In a 1999 "Court Review" article, Judge Gregory E. Mize of the District of Columbia emphasizes the need to examine potential jurors through a series of questions. The questions are designed to reveal any bias that might affect the jurors' ability to render fair decisions. The questions are generic at the beginning for the entire pool of potential jurors and can become more specific with individual jurors. Such general questions are designed to expose prior knowledge of the case or the parties involved and ability to serve.
Mize recommends bringing participants into the pre-trial proceedings before the assembled jurors. He indicates that jurors should be asked if they are familiar with any of the participants or the events of that resulted in the case. The judge will ask if any prospective jurors live or work near the scene of the alleged crime and if they have relatives employed in the criminal justice system.
The New Jersey Court's guidelines for selection of juries note that questions must be selected based on the particular characteristics of a trial. A judge may chose to repeat questions asked by the lawyers or ask specific questions of his own. The lawyers should ask questions of their own based on their goals rather than using the judge's questions. The judge's questions will cover all aspects of the trial. The defense lawyers' questions will address potential negative bias toward the accused. The prosecutors' questions address favorable bias toward the accused or negative bias toward the authorities.
Ability to Serve
Questions must be asked that will determine the jurors' ability to serve. The judge may ask if prospective jurors are physically capable of serving for the duration of the trial. Questions may be necessary that reveal financial hardship or family situations that that could prevent service. Jurors may be asked if they need special accommodations to serve. Examples of such accommodations could include an electronic speaker or interpreter for a juror with hearing loss.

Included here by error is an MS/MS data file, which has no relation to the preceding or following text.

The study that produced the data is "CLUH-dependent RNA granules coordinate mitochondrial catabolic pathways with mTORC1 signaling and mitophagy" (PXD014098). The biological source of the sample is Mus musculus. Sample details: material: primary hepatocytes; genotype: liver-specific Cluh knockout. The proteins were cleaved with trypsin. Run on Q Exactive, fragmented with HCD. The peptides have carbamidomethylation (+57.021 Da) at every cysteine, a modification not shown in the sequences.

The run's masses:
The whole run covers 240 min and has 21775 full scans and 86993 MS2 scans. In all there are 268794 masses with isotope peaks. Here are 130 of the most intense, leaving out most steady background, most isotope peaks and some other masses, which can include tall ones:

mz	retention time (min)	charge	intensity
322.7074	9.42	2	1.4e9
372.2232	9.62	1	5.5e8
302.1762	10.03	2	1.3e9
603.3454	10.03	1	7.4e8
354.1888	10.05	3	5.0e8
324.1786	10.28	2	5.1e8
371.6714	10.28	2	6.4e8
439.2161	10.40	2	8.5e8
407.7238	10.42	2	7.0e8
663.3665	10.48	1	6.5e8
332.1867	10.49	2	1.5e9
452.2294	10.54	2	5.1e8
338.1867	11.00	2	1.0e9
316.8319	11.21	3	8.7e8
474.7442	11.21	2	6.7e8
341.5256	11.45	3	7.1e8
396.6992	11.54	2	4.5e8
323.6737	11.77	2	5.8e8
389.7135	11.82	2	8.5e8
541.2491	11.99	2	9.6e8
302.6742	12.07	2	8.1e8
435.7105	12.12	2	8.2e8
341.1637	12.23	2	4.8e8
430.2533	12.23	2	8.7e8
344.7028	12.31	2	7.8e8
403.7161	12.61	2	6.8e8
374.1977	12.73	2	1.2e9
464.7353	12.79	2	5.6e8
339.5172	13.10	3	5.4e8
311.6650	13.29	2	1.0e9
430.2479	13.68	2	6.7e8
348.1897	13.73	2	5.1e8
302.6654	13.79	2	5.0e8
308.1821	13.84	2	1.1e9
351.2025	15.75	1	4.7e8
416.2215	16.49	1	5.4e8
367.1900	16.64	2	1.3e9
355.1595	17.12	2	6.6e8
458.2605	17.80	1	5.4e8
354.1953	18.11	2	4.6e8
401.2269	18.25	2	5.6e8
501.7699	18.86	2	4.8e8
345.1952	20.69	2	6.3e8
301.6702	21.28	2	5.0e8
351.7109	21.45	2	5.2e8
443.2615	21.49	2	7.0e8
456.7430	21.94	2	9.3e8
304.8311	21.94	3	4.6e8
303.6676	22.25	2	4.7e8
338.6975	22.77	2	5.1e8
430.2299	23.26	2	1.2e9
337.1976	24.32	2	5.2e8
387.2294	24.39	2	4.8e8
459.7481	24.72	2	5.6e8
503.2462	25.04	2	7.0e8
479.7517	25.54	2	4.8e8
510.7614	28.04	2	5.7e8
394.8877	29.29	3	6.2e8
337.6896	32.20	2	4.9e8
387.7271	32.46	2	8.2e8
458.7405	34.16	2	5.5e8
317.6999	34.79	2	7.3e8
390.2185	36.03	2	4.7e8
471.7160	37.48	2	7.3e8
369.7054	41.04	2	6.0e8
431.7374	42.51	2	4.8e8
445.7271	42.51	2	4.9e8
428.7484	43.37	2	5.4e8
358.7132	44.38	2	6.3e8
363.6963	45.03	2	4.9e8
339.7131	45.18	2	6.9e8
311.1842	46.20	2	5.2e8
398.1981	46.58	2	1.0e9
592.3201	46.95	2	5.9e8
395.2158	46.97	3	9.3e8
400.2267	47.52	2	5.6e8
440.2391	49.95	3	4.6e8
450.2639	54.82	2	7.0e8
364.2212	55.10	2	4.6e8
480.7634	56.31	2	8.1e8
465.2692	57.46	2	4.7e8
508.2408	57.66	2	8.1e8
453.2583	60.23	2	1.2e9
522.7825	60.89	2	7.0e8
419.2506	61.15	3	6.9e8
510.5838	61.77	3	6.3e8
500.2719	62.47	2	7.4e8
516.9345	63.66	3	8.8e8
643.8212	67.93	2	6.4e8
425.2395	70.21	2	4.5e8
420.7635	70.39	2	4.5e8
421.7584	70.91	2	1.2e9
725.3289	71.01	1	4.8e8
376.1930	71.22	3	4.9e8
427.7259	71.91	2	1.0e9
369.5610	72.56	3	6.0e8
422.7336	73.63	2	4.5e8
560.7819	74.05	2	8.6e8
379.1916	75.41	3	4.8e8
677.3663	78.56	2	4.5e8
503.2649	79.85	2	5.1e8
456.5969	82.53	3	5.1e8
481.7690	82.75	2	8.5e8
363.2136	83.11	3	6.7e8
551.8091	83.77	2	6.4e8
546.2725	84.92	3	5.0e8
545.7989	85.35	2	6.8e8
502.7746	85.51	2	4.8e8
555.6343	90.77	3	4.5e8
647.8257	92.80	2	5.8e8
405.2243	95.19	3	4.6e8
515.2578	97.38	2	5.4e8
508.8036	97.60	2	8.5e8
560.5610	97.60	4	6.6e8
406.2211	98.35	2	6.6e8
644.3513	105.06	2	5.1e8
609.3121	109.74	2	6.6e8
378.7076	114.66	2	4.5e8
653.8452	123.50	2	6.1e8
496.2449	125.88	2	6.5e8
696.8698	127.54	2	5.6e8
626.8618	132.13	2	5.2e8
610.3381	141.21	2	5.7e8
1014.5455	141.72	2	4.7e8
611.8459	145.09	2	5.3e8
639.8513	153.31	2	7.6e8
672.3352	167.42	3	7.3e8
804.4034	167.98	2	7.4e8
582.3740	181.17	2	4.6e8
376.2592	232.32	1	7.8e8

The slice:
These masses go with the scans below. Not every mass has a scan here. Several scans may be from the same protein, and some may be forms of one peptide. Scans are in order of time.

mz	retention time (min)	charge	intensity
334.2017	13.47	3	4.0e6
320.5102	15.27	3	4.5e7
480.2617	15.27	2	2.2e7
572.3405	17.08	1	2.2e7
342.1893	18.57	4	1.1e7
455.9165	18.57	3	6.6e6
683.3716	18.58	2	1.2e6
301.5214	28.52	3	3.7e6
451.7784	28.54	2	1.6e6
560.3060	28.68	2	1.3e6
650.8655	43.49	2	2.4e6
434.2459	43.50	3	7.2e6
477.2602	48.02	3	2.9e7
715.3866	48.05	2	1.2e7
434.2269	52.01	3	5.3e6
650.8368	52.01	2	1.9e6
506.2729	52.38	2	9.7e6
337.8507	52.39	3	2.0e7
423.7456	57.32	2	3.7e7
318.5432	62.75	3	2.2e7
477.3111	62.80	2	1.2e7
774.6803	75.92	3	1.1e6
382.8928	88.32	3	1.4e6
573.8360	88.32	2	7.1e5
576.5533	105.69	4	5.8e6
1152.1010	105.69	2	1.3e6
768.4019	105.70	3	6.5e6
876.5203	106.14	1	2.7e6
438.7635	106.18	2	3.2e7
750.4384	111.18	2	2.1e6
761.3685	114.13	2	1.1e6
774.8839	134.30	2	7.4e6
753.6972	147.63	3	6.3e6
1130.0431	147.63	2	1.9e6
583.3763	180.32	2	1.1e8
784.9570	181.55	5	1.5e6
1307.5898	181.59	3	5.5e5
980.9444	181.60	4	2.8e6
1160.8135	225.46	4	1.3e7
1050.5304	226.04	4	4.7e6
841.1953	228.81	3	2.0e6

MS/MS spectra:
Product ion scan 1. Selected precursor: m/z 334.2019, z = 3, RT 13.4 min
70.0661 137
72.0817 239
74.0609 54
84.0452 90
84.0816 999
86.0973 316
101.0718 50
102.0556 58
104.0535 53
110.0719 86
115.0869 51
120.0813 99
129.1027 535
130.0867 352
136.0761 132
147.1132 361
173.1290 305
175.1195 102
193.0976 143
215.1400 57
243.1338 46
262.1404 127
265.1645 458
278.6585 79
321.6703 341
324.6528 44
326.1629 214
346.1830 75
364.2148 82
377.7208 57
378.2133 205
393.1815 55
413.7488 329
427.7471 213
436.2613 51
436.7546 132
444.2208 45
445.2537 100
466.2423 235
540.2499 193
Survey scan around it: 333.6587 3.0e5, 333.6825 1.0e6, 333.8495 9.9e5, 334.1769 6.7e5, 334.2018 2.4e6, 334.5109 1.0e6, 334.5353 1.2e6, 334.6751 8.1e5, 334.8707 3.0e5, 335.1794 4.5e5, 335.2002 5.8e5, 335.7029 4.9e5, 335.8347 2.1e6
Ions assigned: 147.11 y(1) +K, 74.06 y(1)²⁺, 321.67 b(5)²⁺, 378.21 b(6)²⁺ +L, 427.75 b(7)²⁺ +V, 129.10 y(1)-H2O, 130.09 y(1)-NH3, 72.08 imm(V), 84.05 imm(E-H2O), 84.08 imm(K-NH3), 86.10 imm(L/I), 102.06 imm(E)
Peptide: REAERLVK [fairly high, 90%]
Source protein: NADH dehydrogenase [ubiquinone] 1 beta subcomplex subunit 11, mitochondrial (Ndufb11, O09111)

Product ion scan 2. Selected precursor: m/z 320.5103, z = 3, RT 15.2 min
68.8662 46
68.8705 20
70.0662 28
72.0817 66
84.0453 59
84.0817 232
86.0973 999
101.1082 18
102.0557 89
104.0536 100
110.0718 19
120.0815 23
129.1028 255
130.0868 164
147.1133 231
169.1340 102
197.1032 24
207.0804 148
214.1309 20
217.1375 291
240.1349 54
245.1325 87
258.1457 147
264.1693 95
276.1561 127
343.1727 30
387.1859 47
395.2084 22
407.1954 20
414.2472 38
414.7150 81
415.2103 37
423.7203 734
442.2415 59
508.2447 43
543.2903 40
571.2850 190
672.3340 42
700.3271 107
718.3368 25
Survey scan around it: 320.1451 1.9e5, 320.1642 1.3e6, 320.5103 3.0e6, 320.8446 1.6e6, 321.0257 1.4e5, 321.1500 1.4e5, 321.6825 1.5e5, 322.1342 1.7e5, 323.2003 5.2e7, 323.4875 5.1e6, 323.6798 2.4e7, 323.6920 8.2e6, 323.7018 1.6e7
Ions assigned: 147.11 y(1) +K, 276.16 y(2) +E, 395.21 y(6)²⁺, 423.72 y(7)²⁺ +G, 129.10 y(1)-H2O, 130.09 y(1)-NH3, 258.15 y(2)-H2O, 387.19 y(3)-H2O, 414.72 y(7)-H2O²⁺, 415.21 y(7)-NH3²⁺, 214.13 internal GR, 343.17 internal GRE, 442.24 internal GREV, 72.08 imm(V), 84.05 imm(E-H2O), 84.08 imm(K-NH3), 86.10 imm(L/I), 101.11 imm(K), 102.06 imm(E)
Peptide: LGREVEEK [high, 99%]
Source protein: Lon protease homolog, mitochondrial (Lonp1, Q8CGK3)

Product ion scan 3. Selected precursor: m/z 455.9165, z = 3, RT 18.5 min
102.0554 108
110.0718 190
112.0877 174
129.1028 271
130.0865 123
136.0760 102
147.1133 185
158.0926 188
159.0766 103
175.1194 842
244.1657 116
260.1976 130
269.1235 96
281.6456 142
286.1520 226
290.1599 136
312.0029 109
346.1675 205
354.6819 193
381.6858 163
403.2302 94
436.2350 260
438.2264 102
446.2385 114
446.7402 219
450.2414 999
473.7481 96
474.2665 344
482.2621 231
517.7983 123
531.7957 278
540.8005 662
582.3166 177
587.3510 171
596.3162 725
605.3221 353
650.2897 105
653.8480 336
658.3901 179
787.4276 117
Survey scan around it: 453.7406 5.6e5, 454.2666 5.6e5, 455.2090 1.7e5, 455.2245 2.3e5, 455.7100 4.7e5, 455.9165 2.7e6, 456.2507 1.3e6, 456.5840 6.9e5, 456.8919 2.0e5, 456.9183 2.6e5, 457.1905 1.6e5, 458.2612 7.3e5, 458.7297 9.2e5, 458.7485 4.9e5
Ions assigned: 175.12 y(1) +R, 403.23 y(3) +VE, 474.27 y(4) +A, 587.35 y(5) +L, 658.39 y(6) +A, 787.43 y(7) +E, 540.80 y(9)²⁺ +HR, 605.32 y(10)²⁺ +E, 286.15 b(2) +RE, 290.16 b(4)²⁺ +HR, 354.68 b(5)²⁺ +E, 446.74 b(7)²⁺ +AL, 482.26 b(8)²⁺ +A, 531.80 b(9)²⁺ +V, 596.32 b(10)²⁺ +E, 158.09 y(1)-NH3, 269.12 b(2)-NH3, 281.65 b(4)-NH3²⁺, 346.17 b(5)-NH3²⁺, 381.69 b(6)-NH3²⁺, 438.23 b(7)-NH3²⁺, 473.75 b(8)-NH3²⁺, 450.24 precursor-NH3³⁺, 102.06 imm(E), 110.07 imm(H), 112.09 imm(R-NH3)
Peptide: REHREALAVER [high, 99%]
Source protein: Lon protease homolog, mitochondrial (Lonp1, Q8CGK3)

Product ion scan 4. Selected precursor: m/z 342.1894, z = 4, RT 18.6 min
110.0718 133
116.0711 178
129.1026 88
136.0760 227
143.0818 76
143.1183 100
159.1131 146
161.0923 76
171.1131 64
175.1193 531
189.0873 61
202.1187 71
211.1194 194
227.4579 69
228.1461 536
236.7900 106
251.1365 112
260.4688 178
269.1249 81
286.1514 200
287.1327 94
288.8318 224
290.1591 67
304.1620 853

Questions should address backgrounds of potential jurors in areas such as relationships to law enforcement officers. The possibility of jurors themselves or those known to them being victims of crime should be noted. Lists of those involved in the trial, such as witnesses, should be presented to make sure that they are not known to jurors. Knowledge of the crime by jurors should be determined before the trial. Any factors that could affect a juror's impartiality must be addressed.
Suitability of Personal Questions
In a "Rutgers Journal of Law & Urban Policy" article, professor Lauren A. Rousseau emphasizes the need for a balance in questions for potential jurors. The balance must be between the requirement of providing unbiased jurors while still protecting the privacy of the jurors. Questions may address personal aspects of jurors' lives to insure that the jury is representative of society. There is still disagreement between legal scholars as to the suitability of certain personal questions, and the U.S. Supreme Court has not fully addressed the issue.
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